NEW YORK, Sept 19 (Reuters) - Carl Icahn's refining company CVR Energy has begun buying biofuel credits for the first time in months, a sign the firm is starting to unwind a massive short position in the niche market, according to two sources familiar with the matter.
The company has purchased millions of the credits, known as Renewable Identification Numbers, or RINs, since late August, the sources said. But it will need to buy millions more to meet its obligations under the U.S. Renewable Fuel Standard.
"They seem to come in for clips – half a million or a million at a time. Very normal activity," said one of the sources, a trader who had also been buying the credits in the marketplace and who asked not to be named.
The company has spread the purchases among different brokers, a second source said, a strategy that will help keep it from attracting sellers looking to bid up the price.
The sources did not say how much CVR purchased or at what price. Some details of its purchases may be revealed when the company discloses its quarterly earnings next month.
A CVR spokeswoman declined to comment. Counsel for Carl Icahn did not respond to a request for comment.
The U.S. Renewable Fuel Standard requires oil refiners to blend increasing volumes of ethanol and other biofuels into gasoline and diesel every year, or to purchase credits from competitors that blend it instead.
The regulation also allows refiners to delay their RIN purchases for up to a year, an option that can be attractive to a company that thinks prices will fall.
CVR, in which Icahn owns a majority stake, delayed buying credits for much of the past year in hopes prices would come down, building up a company-record $280 million outstanding obligation by the end of June, according to a Reuters review of company filings.
The move came as Icahn pressured the Trump administration, as an unpaid adviser to President Donald Trump, to revamp U.S. biofuels policy in a way that shifts the blending burden off refiners like CVR further down the supply chain to terminals.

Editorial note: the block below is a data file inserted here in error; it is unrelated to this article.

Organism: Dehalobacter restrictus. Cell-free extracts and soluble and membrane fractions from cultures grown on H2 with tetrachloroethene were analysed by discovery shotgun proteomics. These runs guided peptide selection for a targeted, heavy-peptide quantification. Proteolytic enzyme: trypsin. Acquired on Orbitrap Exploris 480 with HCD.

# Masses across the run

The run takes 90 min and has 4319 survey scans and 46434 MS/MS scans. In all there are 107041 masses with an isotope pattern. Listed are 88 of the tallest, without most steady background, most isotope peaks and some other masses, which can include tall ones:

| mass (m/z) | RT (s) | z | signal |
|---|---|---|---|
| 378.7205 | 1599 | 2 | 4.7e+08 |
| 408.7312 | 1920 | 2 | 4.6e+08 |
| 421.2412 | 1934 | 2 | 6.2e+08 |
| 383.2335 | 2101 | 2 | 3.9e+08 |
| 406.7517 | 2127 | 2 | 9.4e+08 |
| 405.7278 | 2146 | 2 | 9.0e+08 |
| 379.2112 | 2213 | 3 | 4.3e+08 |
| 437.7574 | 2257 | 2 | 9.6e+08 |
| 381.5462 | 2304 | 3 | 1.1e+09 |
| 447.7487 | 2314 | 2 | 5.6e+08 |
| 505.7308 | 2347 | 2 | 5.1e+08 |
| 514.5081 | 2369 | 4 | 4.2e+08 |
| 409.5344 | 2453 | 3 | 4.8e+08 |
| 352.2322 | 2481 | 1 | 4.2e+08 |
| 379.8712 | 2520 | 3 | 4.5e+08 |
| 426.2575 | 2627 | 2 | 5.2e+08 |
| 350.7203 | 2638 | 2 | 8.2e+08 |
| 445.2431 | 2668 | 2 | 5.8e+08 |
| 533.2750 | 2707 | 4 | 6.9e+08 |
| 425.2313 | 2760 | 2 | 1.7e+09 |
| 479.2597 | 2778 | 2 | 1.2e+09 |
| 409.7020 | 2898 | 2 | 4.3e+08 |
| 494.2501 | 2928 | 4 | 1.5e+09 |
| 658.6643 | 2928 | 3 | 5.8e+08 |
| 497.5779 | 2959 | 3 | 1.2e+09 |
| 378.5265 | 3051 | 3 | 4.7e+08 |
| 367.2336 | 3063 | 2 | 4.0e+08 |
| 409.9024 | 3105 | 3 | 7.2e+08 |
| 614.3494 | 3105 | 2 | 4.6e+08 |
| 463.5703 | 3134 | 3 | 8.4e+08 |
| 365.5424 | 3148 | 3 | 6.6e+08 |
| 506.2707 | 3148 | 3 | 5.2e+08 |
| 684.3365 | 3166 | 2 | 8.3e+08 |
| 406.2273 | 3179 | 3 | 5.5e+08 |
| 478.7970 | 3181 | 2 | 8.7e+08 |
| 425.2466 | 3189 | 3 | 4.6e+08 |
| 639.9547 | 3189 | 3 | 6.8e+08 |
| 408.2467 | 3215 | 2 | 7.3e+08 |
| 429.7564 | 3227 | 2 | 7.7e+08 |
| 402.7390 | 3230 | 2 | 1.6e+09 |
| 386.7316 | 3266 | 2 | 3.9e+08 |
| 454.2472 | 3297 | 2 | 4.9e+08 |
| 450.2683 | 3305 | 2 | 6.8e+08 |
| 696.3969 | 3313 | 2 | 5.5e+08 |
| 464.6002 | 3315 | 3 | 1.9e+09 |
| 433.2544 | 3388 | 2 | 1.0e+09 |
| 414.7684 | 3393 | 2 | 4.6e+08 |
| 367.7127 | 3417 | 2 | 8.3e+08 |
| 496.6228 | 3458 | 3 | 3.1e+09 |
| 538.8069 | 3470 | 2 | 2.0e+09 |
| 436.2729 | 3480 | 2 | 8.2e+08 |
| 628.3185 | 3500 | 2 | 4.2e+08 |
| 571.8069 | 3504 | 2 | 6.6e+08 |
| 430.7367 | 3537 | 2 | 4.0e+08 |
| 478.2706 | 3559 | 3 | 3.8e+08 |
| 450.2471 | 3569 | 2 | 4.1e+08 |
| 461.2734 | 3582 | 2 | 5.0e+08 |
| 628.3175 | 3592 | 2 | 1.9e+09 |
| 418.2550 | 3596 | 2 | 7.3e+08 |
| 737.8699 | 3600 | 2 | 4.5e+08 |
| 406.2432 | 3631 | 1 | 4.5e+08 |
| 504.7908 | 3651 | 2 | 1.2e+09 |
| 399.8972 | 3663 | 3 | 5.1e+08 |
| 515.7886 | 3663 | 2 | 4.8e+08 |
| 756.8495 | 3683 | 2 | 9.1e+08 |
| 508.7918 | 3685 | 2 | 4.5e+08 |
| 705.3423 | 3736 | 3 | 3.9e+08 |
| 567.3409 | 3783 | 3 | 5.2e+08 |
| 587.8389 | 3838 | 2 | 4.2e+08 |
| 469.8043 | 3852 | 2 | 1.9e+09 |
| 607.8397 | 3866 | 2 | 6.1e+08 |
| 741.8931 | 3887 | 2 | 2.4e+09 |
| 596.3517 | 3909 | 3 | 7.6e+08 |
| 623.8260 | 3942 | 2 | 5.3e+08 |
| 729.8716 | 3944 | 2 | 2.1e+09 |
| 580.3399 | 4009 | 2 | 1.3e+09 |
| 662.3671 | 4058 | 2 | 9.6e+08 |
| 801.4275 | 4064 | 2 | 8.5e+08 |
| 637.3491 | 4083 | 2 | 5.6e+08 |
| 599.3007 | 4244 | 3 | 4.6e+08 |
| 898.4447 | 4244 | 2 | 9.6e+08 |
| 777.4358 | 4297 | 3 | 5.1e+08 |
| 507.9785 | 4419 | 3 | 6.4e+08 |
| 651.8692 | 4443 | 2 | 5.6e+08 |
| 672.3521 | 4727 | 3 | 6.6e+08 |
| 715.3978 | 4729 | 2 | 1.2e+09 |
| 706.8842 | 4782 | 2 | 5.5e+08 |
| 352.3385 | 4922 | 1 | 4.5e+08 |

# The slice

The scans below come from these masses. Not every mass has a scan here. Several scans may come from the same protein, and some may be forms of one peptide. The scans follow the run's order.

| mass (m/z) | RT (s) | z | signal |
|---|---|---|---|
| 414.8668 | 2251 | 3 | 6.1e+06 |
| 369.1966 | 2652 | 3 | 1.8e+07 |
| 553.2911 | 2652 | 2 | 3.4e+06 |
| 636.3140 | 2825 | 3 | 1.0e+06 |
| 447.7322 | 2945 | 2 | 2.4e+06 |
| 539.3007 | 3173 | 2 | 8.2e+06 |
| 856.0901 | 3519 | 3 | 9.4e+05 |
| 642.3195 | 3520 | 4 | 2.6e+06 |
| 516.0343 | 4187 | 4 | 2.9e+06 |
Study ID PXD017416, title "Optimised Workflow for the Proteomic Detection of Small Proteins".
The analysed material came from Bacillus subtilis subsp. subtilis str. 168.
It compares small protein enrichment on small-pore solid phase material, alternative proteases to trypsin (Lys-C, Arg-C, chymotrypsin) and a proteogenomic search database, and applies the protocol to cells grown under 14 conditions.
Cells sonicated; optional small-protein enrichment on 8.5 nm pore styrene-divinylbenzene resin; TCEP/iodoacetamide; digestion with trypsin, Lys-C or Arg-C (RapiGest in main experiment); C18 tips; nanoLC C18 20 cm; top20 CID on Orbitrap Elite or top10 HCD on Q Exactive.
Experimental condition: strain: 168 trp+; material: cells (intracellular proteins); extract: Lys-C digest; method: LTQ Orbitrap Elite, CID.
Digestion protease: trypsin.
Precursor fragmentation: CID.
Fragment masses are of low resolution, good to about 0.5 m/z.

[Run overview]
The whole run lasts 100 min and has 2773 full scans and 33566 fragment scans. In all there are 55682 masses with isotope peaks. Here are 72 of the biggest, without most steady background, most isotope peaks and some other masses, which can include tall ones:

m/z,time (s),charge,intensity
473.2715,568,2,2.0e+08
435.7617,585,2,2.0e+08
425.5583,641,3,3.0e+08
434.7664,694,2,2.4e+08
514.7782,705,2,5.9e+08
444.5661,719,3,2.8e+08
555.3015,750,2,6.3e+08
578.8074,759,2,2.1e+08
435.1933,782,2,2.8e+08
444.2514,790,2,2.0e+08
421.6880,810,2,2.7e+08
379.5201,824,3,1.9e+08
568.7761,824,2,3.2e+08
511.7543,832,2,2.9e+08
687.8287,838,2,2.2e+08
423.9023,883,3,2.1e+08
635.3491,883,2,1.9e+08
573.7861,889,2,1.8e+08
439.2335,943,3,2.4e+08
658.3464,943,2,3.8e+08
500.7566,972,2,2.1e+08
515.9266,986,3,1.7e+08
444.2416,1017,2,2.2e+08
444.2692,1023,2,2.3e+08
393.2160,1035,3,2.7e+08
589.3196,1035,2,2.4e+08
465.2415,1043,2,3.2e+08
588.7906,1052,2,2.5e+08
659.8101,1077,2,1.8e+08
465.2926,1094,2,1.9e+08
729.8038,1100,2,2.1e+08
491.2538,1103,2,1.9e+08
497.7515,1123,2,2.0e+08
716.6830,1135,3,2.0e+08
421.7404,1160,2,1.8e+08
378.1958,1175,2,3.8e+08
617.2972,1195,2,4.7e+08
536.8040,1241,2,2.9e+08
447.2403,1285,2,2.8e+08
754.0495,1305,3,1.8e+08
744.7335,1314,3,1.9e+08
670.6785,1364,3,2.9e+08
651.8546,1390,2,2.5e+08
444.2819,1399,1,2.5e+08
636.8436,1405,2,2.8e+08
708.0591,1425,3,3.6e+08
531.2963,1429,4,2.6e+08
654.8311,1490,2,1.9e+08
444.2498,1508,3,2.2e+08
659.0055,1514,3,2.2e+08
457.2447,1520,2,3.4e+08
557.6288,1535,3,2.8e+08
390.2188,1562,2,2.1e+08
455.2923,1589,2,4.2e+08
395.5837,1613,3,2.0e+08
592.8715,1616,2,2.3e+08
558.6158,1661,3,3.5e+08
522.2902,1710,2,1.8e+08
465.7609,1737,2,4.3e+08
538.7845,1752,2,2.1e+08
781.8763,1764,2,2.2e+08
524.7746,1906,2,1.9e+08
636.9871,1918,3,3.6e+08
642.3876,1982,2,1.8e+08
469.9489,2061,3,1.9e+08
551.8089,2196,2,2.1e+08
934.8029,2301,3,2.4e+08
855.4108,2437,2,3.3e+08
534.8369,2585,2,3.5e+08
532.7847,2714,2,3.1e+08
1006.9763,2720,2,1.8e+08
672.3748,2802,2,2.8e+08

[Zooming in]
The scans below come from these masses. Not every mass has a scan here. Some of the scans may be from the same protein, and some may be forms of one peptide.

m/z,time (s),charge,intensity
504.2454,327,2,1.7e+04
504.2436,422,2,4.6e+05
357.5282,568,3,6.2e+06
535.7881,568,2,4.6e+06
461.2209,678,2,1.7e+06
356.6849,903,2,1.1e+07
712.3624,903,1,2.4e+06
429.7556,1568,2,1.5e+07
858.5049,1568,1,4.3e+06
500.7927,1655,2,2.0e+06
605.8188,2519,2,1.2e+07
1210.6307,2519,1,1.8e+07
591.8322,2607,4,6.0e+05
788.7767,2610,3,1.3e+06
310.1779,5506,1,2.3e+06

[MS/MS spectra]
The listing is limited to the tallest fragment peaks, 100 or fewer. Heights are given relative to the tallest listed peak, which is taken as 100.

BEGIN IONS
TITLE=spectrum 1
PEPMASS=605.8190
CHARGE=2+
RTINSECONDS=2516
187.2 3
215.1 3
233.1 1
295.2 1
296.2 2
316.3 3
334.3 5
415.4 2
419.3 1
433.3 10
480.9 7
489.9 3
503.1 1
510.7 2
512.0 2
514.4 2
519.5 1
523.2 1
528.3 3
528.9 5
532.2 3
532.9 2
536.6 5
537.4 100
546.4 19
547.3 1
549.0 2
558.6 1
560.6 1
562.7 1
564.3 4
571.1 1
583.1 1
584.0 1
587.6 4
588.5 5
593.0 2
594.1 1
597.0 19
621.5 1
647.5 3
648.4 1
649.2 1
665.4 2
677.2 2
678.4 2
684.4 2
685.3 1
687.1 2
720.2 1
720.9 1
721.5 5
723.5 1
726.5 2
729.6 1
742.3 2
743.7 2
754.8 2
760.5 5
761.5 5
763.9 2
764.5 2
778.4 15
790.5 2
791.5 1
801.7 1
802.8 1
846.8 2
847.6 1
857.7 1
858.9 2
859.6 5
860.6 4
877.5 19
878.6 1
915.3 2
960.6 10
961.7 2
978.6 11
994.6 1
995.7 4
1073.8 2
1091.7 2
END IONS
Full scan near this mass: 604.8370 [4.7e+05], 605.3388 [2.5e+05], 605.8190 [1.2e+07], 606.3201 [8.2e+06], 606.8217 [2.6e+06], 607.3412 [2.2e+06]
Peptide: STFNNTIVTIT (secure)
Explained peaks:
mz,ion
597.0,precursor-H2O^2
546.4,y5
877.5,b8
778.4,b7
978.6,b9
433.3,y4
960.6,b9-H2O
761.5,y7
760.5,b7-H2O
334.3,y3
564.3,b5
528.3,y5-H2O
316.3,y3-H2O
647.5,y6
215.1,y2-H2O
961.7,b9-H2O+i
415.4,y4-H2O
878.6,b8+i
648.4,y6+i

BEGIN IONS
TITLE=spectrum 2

That would have crushed the price of RINs and saved merchant refiners like CVR, Valero Energy Corp and others hundreds of millions of dollars a year.
Environmental regulators are preparing to reject the request, however, according to administration sources. Icahn recently resigned his post amid growing concern over his dual role as adviser and investor.
CVR's huge RIN bill comes due in March 2018, which means it has to cover roughly two years of RIN obligations in a span of nine months to meet the federal regulation.
It's a "high stakes RINs strategy," Barclays analyst Paul Cheng wrote in an August research note, pointing out its purchases could drive up RIN prices. The outstanding cost could be worth $430 million by year-end, Cheng warned.
RIN prices climbed to a year-to-date high of 92 cents each last month, well off their near-18-month low of 33 cents that was driven by expectations Icahn's efforts in Washington would yielding results.
Political uncertainty could continue to keep prices high, said Harvard University professor and former Obama administration adviser James Stock. For one thing, traders are awaiting decisions from Washington on whether to impose duties on imported fuel from Argentina and Indonesia and whether to reinstate a $1-per-gallon tax credit for biodiesel.
"It’s hard to see how (RIN prices) would come down, but you can see a number of reasons why they’d go up," Stock said. (Editing by Richard Valdmanis and Cynthia Osterman)